Warning of ‘the grave dangers to which the morals of workers (particularly younger workers) and the modesty of girls and women are exposed in modern factories,’ the encyclical also echoed Cardijn’s 1930 pamphlet La JOC et la détresse intellectuelle et morale des jeunes travailleurs.5 Pius XI’s 1935 autograph letter characterising the JOC as ‘an authentic form of Catholic Action’ also had a massive impact.
For Cardijn, writing in 1962 on the eve of Vatican II, the most astonishing outcome of his partnership with Pius XI was the explosive growth of the JOC that resulted.6 With respect to the Council, however, the major effects included pontifical endorsement of the movement’s methods and the formation of a generation of Vatican II bishops and theologians committed to Cardijn’s vision and methods.
Moreover, it was Pius XI who appointed the first bishops with personal JOC experience, including two who would become key conciliar actors: Cardinal Achille Liénart in Lille and Bishop Manuel Larrain in Chile.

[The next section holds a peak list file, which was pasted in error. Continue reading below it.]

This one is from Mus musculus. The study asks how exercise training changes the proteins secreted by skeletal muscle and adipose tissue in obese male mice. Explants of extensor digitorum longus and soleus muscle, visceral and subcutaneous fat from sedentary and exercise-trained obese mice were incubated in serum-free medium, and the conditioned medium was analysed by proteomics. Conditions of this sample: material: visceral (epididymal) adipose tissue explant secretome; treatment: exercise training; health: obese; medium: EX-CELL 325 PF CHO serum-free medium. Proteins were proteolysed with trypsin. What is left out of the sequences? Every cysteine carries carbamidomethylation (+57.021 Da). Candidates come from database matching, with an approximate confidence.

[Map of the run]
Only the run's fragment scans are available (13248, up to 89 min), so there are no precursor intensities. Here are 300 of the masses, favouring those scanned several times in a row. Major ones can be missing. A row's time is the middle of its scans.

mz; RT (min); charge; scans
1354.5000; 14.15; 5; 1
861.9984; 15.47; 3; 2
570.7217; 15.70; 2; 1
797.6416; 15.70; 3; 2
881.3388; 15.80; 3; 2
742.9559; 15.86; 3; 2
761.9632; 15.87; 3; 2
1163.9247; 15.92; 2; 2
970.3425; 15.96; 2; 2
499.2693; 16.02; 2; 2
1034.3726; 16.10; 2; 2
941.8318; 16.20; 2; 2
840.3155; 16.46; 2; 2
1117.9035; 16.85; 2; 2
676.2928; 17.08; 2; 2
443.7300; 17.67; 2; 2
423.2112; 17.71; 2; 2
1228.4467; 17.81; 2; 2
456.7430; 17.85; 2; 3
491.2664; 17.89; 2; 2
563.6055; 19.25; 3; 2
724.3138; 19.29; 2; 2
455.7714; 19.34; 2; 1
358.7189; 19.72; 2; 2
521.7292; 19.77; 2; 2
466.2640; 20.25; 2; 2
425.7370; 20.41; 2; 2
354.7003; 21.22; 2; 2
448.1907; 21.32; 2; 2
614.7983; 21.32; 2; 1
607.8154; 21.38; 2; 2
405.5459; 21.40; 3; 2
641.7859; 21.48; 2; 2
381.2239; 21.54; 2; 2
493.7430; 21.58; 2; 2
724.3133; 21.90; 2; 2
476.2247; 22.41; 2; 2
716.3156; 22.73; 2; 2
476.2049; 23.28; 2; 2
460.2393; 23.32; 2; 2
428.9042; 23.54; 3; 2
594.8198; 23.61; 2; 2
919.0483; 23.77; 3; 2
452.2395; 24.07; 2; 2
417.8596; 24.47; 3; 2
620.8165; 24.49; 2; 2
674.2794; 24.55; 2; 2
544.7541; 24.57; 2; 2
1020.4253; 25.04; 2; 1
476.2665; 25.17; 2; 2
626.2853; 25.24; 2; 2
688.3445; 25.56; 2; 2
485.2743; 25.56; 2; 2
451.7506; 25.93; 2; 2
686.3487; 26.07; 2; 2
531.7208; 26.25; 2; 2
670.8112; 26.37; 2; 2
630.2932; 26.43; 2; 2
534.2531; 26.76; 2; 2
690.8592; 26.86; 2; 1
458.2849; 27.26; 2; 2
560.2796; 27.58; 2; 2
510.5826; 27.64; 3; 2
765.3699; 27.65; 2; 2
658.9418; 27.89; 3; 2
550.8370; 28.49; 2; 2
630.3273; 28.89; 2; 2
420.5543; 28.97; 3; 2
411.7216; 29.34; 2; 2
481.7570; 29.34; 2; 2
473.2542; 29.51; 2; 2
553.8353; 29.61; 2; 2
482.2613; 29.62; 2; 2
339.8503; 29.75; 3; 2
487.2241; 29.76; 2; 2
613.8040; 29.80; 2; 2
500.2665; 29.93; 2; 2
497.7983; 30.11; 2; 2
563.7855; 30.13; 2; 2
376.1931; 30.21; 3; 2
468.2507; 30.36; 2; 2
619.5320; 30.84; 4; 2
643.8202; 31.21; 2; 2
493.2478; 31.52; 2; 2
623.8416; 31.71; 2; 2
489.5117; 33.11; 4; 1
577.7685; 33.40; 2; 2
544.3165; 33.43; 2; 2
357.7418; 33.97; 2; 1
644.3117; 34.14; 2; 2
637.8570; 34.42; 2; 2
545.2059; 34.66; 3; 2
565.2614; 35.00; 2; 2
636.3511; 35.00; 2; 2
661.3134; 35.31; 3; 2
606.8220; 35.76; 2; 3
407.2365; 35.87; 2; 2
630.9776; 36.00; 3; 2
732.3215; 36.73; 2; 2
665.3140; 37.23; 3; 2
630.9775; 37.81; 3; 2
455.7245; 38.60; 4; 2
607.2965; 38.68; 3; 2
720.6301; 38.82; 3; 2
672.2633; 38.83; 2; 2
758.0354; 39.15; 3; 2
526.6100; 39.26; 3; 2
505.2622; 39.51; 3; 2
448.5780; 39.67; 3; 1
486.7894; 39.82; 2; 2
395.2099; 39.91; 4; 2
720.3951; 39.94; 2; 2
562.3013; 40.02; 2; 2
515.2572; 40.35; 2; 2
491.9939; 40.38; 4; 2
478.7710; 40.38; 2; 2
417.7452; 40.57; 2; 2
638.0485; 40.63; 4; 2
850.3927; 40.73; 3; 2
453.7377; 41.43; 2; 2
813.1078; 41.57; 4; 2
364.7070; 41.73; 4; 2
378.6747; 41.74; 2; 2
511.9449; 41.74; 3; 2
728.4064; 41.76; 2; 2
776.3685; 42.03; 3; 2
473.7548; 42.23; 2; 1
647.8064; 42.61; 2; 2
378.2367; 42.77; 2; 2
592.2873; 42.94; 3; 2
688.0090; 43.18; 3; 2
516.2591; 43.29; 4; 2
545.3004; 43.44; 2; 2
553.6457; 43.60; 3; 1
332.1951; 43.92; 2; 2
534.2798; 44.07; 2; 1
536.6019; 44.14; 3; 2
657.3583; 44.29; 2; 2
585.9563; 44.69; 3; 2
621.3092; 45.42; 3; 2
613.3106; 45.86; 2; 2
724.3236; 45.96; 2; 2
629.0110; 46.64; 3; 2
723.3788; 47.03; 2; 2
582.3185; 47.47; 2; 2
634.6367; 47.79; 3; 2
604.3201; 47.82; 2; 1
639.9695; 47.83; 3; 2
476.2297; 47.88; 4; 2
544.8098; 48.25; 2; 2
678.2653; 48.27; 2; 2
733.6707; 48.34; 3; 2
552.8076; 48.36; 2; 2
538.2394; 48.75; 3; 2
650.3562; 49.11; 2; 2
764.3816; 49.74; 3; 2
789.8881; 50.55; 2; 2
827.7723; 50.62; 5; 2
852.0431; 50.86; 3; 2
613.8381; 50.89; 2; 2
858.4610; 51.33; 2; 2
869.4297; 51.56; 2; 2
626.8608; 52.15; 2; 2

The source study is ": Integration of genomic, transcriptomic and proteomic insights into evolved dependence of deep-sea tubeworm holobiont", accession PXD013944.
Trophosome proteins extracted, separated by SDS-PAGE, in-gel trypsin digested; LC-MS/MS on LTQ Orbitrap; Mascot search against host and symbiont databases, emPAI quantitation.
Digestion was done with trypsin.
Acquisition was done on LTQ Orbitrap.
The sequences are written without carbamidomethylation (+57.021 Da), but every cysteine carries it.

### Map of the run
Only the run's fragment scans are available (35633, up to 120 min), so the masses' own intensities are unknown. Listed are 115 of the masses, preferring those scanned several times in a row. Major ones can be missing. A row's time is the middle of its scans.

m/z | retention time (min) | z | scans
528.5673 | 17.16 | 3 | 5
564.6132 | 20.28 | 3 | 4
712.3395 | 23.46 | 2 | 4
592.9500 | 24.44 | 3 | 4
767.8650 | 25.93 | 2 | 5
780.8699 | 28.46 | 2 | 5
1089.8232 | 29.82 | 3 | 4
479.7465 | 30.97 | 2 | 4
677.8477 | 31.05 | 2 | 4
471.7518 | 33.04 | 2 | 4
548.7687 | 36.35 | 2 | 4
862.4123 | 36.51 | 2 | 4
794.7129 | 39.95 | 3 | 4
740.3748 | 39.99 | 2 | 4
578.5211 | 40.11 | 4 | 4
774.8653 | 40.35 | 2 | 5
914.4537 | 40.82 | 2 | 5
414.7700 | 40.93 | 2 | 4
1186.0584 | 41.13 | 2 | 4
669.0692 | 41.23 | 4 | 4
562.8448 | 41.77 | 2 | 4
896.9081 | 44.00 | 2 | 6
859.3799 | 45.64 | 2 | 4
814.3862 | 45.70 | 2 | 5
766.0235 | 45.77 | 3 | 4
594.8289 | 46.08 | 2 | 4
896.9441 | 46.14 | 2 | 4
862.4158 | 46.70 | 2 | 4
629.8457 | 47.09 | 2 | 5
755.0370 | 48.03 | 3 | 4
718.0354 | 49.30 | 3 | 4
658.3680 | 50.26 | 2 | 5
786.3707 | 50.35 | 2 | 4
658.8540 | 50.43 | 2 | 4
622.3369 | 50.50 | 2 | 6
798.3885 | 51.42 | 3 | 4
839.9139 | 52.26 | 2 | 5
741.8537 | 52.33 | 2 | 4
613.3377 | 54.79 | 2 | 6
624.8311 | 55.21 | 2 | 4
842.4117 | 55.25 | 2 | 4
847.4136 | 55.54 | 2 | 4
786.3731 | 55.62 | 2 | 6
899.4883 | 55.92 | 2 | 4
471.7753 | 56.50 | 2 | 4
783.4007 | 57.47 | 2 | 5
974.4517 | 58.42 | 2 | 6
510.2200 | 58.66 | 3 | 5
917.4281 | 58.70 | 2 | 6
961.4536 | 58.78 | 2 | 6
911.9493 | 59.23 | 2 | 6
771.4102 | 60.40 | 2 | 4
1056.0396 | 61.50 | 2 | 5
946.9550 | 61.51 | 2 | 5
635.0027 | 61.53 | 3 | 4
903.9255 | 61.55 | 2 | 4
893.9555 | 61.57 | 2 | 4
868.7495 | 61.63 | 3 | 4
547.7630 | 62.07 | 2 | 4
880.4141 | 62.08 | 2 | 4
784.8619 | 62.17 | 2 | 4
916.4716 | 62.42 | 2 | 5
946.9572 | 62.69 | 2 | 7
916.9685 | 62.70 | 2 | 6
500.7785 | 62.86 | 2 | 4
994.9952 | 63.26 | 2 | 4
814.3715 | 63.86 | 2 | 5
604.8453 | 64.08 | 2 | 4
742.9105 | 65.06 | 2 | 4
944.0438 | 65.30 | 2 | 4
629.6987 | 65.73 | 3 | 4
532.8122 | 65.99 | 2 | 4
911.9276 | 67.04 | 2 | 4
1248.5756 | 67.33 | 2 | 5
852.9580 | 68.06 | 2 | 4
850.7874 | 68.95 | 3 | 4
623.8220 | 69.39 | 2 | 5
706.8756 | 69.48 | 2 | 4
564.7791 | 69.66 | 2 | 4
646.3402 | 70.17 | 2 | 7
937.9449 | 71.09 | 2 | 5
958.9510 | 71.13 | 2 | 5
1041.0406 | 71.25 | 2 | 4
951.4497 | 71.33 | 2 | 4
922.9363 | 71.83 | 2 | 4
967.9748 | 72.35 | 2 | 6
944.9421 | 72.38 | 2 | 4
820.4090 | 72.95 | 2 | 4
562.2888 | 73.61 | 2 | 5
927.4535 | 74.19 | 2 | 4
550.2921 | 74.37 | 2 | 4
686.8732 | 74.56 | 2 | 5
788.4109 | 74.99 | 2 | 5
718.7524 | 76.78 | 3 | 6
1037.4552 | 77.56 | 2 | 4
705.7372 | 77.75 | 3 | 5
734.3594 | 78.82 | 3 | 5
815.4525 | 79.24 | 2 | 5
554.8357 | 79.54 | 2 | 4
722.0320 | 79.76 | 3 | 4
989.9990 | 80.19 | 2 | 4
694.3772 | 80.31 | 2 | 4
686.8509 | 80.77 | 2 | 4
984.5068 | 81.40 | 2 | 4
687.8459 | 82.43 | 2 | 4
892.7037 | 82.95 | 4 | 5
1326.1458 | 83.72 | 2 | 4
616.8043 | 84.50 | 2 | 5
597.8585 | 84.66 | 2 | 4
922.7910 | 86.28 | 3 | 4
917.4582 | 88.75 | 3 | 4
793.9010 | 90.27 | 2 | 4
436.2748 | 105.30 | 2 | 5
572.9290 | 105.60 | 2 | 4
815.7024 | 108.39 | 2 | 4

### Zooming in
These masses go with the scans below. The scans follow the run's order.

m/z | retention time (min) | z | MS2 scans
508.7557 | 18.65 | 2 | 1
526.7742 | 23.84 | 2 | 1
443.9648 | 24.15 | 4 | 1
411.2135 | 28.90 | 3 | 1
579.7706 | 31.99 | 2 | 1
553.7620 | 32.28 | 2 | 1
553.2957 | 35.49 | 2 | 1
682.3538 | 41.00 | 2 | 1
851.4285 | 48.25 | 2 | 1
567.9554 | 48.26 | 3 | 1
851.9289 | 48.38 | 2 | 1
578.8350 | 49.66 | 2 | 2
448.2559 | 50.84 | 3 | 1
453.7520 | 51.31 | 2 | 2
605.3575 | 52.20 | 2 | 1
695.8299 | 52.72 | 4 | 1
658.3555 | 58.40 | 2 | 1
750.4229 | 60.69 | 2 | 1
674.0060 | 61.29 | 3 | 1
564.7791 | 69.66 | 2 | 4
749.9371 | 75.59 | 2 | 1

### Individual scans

When Eugenio Pacelli was elected as Pope Pius XII in March 1939, Cardijn welcomed the arrival of a new pontiff with whom he already had a close working relationship.7 The same month, he travelled to Rome to prepare an international pilgrimage to Rome by 20,000 JOC leaders planned for September 1939.
Pius XII did not disappoint, immediately offering his blessing to the movement and ‘the beautiful spectacle that you are preparing.’8 Ultimately, the outbreak of war on 3 September 1939 forced the cancellation of the pilgrimage and the accompanying congress. Nonetheless, Cardijn had achieved his aim of gaining the pope’s public support.9 It was a powerful signal that the papal partnership begun under Pius XI would continue.